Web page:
Daily Mail

Is fructose to blame for your love handles?

It’s the latest war on motorists – councils who charge drivers according to their vehicle’s emissions. And as this report reveals, you’ll need a degree in astrophysi­cs to make sense of it

- By Tom Rawstorne

WITh the arrival of wintry days, I’ve developed crazy urges to eat sugary, carby comfort foods. This is clearly linked to the fact that the days are getting colder and shorter, and I crave sugar to boost my mood, but it might also be driven by an unconsciou­s fear of going short of calories during the winter months.

Despite all the temptation­s leading up to Christmas, I do try to keep my sugary feasting to a minimum, because I know this is the path to an expanding waistline and type 2 diabetes. On top of that, there is mounting evidence for a new theory that it’s a particular ingredient in sugar that is a key factor driving our obesity crisis.

The idea that excess sugar can lead to weight gain is hardly novel. But the stuff we think of as ‘table sugar’ — the sweet white or brown stuff in your kitchen cupboard — is actually made up of two sugars: glucose and fructose.

Unless they’re made with artificial sweeteners, most cakes, biscuits and fizzy drinks that you buy in the UK contain equal amounts of glucose and fructose (in the U.S., on the other hand, you’re far more likely to find that food or drink has been sweetened with high fructose corn syrup, which, as the name implies, tends to contain more fructose than glucose).

For a long time fructose was thought of as ‘healthy’ sugar. That’s because it’s the main sugar in fruit and because it doesn’t make your blood sugar levels rise to anything like the same extent as glucose. And that is why people with diabetes are sometimes told they should switch to using fructose as a sweetener.

BUT it turns out that fructose, at least when consumed in large amounts, may have a dark side.

That’s according to scientists from the University of Colorado’s Anschutz School of Medicine in the U.S., in a paper published in the journal Obesity.

Based on their previous research into how fructose affects cells, they argue that fructose, unlike other sugars, triggers our metabolism to go into what they call ‘a low power mode’. This then leads to hunger and makes us lose control of our appetite, so we eat more (not just sugary foods), despite having eaten plenty.

Normally your food is broken down and absorbed by your gut, then converted into adenosine triphospha­te (ATP) — a compound that every cell in your body uses as its main energy source.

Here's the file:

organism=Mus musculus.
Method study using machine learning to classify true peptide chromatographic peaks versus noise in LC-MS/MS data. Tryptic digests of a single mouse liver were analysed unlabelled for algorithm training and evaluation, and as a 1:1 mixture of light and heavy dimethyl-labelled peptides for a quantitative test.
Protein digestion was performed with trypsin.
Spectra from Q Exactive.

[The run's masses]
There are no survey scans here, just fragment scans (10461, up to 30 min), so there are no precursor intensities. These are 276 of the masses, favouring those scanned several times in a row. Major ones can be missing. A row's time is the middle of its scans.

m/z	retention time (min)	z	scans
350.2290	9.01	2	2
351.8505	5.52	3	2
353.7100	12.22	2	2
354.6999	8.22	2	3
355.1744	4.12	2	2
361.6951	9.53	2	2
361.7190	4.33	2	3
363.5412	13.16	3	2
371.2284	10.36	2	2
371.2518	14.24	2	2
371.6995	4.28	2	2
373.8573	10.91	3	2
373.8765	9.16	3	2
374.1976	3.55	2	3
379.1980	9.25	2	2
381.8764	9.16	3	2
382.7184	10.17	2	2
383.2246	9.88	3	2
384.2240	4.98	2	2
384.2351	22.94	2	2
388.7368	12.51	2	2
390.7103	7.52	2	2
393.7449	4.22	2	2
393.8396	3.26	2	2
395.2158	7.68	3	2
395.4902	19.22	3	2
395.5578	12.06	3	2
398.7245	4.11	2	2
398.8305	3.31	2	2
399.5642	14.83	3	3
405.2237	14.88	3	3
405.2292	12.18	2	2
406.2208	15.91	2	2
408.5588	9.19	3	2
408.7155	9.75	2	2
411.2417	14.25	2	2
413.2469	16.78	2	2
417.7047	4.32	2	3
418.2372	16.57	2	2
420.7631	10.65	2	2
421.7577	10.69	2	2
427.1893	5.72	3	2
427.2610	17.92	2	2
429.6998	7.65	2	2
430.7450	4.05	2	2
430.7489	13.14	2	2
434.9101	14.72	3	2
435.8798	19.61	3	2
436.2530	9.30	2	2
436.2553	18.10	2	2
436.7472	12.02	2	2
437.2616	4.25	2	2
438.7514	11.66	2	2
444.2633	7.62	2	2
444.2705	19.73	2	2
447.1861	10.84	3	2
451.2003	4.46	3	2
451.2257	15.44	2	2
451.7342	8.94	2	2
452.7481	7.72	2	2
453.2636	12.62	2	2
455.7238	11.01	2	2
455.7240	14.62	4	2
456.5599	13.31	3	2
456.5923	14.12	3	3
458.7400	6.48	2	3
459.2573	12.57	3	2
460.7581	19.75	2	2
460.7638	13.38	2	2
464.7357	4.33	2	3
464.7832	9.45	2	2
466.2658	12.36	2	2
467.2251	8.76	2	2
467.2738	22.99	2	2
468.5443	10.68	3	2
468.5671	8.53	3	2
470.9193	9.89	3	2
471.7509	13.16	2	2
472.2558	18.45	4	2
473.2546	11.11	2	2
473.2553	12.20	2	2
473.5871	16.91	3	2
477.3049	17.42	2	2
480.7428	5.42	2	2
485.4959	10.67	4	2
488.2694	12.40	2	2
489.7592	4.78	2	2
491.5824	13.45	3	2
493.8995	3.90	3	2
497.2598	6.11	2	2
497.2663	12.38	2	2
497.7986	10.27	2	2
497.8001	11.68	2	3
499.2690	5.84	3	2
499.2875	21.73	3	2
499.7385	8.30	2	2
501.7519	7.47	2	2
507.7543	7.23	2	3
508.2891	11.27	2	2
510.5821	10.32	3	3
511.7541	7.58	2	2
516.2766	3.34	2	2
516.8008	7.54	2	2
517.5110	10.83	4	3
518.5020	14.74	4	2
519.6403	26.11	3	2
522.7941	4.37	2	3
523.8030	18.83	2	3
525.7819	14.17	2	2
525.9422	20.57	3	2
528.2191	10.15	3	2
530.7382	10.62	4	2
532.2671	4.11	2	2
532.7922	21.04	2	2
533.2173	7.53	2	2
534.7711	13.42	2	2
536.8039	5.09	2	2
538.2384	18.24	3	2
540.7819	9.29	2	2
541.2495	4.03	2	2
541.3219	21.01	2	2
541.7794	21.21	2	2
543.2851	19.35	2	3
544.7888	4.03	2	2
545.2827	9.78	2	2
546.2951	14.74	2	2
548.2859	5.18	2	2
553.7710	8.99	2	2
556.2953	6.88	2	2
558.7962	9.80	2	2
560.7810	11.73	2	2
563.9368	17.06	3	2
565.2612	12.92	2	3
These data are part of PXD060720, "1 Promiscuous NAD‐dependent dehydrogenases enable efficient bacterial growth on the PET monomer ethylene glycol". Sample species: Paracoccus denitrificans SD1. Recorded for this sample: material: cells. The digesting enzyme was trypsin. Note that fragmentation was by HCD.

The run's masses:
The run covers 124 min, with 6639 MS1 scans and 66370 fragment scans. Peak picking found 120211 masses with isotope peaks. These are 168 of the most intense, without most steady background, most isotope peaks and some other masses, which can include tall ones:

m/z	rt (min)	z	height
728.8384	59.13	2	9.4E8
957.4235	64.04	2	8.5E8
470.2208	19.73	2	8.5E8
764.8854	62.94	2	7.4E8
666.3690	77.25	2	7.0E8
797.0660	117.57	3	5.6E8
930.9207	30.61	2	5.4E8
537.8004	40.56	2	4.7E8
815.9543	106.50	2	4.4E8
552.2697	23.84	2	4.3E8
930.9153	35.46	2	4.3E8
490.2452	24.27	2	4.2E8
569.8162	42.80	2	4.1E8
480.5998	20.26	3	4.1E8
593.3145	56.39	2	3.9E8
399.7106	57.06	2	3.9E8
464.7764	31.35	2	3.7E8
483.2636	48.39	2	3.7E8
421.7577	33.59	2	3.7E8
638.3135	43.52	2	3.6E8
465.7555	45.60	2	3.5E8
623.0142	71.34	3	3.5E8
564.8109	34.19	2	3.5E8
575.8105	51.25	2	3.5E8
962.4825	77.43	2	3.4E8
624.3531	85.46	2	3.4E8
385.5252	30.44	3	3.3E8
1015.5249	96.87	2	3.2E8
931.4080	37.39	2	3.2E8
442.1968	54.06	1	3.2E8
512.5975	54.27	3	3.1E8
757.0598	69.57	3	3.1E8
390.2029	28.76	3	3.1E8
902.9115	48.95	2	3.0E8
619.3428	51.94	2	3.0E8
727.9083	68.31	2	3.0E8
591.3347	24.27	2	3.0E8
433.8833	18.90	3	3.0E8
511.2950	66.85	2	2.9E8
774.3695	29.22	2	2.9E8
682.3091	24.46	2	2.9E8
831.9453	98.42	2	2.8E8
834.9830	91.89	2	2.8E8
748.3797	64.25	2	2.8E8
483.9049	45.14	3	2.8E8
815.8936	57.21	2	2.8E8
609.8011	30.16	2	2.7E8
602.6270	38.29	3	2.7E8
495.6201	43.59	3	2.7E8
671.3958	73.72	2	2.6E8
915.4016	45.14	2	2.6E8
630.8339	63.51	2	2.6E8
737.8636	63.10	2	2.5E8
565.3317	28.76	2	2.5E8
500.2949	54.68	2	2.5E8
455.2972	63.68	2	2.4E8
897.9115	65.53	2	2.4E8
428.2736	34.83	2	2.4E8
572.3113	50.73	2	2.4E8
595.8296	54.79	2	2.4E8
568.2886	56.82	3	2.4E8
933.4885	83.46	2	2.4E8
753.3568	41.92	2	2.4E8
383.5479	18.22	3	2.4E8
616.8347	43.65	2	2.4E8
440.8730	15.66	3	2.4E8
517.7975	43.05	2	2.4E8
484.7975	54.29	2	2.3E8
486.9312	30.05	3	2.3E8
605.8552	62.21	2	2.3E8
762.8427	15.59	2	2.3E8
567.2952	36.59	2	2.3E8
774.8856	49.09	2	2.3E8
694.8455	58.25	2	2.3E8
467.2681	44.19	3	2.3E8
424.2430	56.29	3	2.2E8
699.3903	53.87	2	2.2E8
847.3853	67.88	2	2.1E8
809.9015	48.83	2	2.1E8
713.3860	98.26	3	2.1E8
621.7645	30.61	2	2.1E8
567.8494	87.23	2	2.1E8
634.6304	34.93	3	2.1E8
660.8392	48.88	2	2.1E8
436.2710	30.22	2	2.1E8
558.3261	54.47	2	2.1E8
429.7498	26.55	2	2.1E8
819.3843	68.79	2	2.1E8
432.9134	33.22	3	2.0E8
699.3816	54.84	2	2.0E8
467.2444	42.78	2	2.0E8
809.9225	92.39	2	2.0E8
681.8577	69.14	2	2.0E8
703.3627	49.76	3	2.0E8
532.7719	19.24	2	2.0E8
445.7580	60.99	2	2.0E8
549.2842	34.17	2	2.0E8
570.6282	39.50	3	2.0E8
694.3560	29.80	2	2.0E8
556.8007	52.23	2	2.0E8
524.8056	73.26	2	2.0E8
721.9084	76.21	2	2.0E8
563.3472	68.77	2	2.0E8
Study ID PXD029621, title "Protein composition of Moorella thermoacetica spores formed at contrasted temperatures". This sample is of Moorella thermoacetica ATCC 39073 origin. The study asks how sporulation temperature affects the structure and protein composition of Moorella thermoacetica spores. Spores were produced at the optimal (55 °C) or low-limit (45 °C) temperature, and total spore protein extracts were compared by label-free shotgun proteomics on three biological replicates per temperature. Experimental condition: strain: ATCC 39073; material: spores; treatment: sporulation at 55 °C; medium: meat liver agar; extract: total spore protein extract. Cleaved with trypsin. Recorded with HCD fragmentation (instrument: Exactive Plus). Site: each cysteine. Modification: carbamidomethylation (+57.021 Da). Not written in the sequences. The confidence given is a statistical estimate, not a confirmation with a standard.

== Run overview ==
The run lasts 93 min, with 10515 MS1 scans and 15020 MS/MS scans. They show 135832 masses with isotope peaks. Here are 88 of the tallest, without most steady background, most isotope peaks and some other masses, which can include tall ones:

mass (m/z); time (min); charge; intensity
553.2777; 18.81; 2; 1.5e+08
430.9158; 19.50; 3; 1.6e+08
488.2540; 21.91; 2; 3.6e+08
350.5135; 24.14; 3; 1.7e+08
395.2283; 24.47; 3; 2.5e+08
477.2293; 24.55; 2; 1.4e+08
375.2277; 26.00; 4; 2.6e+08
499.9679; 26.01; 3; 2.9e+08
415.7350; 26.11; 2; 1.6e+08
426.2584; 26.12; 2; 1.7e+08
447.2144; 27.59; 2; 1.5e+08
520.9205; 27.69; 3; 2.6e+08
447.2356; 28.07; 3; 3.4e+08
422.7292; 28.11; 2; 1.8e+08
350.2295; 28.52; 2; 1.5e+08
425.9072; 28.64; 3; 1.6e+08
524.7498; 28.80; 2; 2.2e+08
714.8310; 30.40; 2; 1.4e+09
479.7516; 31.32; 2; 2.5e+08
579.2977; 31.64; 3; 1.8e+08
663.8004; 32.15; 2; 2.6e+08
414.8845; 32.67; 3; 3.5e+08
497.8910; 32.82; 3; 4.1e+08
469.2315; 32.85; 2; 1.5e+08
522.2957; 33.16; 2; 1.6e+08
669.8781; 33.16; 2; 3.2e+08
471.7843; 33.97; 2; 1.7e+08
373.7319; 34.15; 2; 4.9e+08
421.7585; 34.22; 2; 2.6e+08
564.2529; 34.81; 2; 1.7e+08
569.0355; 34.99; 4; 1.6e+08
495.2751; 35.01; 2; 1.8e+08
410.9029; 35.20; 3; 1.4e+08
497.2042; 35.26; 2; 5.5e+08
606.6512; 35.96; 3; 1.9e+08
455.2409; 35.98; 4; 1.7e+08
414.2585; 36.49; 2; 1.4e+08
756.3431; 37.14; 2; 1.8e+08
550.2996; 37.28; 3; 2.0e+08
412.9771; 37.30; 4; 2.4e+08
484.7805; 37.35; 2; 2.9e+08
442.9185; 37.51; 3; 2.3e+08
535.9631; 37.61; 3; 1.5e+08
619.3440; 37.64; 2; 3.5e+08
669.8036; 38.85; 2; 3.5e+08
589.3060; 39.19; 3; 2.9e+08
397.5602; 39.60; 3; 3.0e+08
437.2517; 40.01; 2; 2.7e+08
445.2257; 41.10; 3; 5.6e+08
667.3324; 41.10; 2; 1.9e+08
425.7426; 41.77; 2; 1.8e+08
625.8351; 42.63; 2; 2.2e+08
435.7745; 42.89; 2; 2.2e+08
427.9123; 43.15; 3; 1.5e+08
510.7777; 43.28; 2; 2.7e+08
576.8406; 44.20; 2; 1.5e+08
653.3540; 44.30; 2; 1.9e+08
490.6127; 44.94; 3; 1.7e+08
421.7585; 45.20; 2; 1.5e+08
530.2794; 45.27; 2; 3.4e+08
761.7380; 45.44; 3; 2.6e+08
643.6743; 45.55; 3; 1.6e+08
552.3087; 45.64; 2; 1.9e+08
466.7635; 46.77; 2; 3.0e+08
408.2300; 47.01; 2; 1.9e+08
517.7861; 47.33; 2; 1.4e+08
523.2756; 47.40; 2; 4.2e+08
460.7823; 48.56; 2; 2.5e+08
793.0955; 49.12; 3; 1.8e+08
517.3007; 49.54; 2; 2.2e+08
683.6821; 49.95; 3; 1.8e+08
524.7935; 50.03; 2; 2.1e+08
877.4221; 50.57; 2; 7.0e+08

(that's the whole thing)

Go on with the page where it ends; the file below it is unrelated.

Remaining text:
But the University of Colorado scientists claim that if you consume too much fructose, this suppresses the production of ATP. And when ATP levels start to fall, your brain — worried that its energy supply is at risk — triggers hunger signals, telling you to eat more. Which you do.

But because you are now eating far more than your body needs, you get fatter.

Further evidence that fructose may play a major role in obesity comes from earlier research, published in the prestigiou­s science journal, Nature, in 2019. In this study, researcher­s from the New York-Presbyteri­an/Weill Cornell Medical Center divided mice into three groups: one group was put on a low-fat diet; the second on a high-fat diet; and the third, a high-fat diet with added fructose.

The mice with a fructose diet piled on far more fat, despite consuming the same number of calories as the other groups. This was because their villi — the tiny finger-like projection­s that line the small intestine ( in mice and humans) and help your body absorb the calories you eat — grew far longer.

The scientists suggested the longer villi meant the mice’s bodies were absorbing far more calories, so they grew fat.

Previous studies by the same team have also shown that feeding mice fructose encourages other cell growth, raising their risk of colorectal cancer.

As to why consuming fructose would have these effects, the scientists suggested it might have originated as a winter survival strategy.

Before the days of widely available and mass-manufactur­ed food, the main source of fructose in the natural world was fruit. And most fruit becomes sweet and ripe during late summer and autumn.

So it makes sense, from an evolutiona­ry perspectiv­e, that if your body is trying to get you ready for the long winter months ahead when food is scarce, then eating fructose (in the form of fruit) not only helps you absorb more energy to lay down as fat, but also helps to power your cells down (putting them into ‘low power mode’) so they burn less fuel.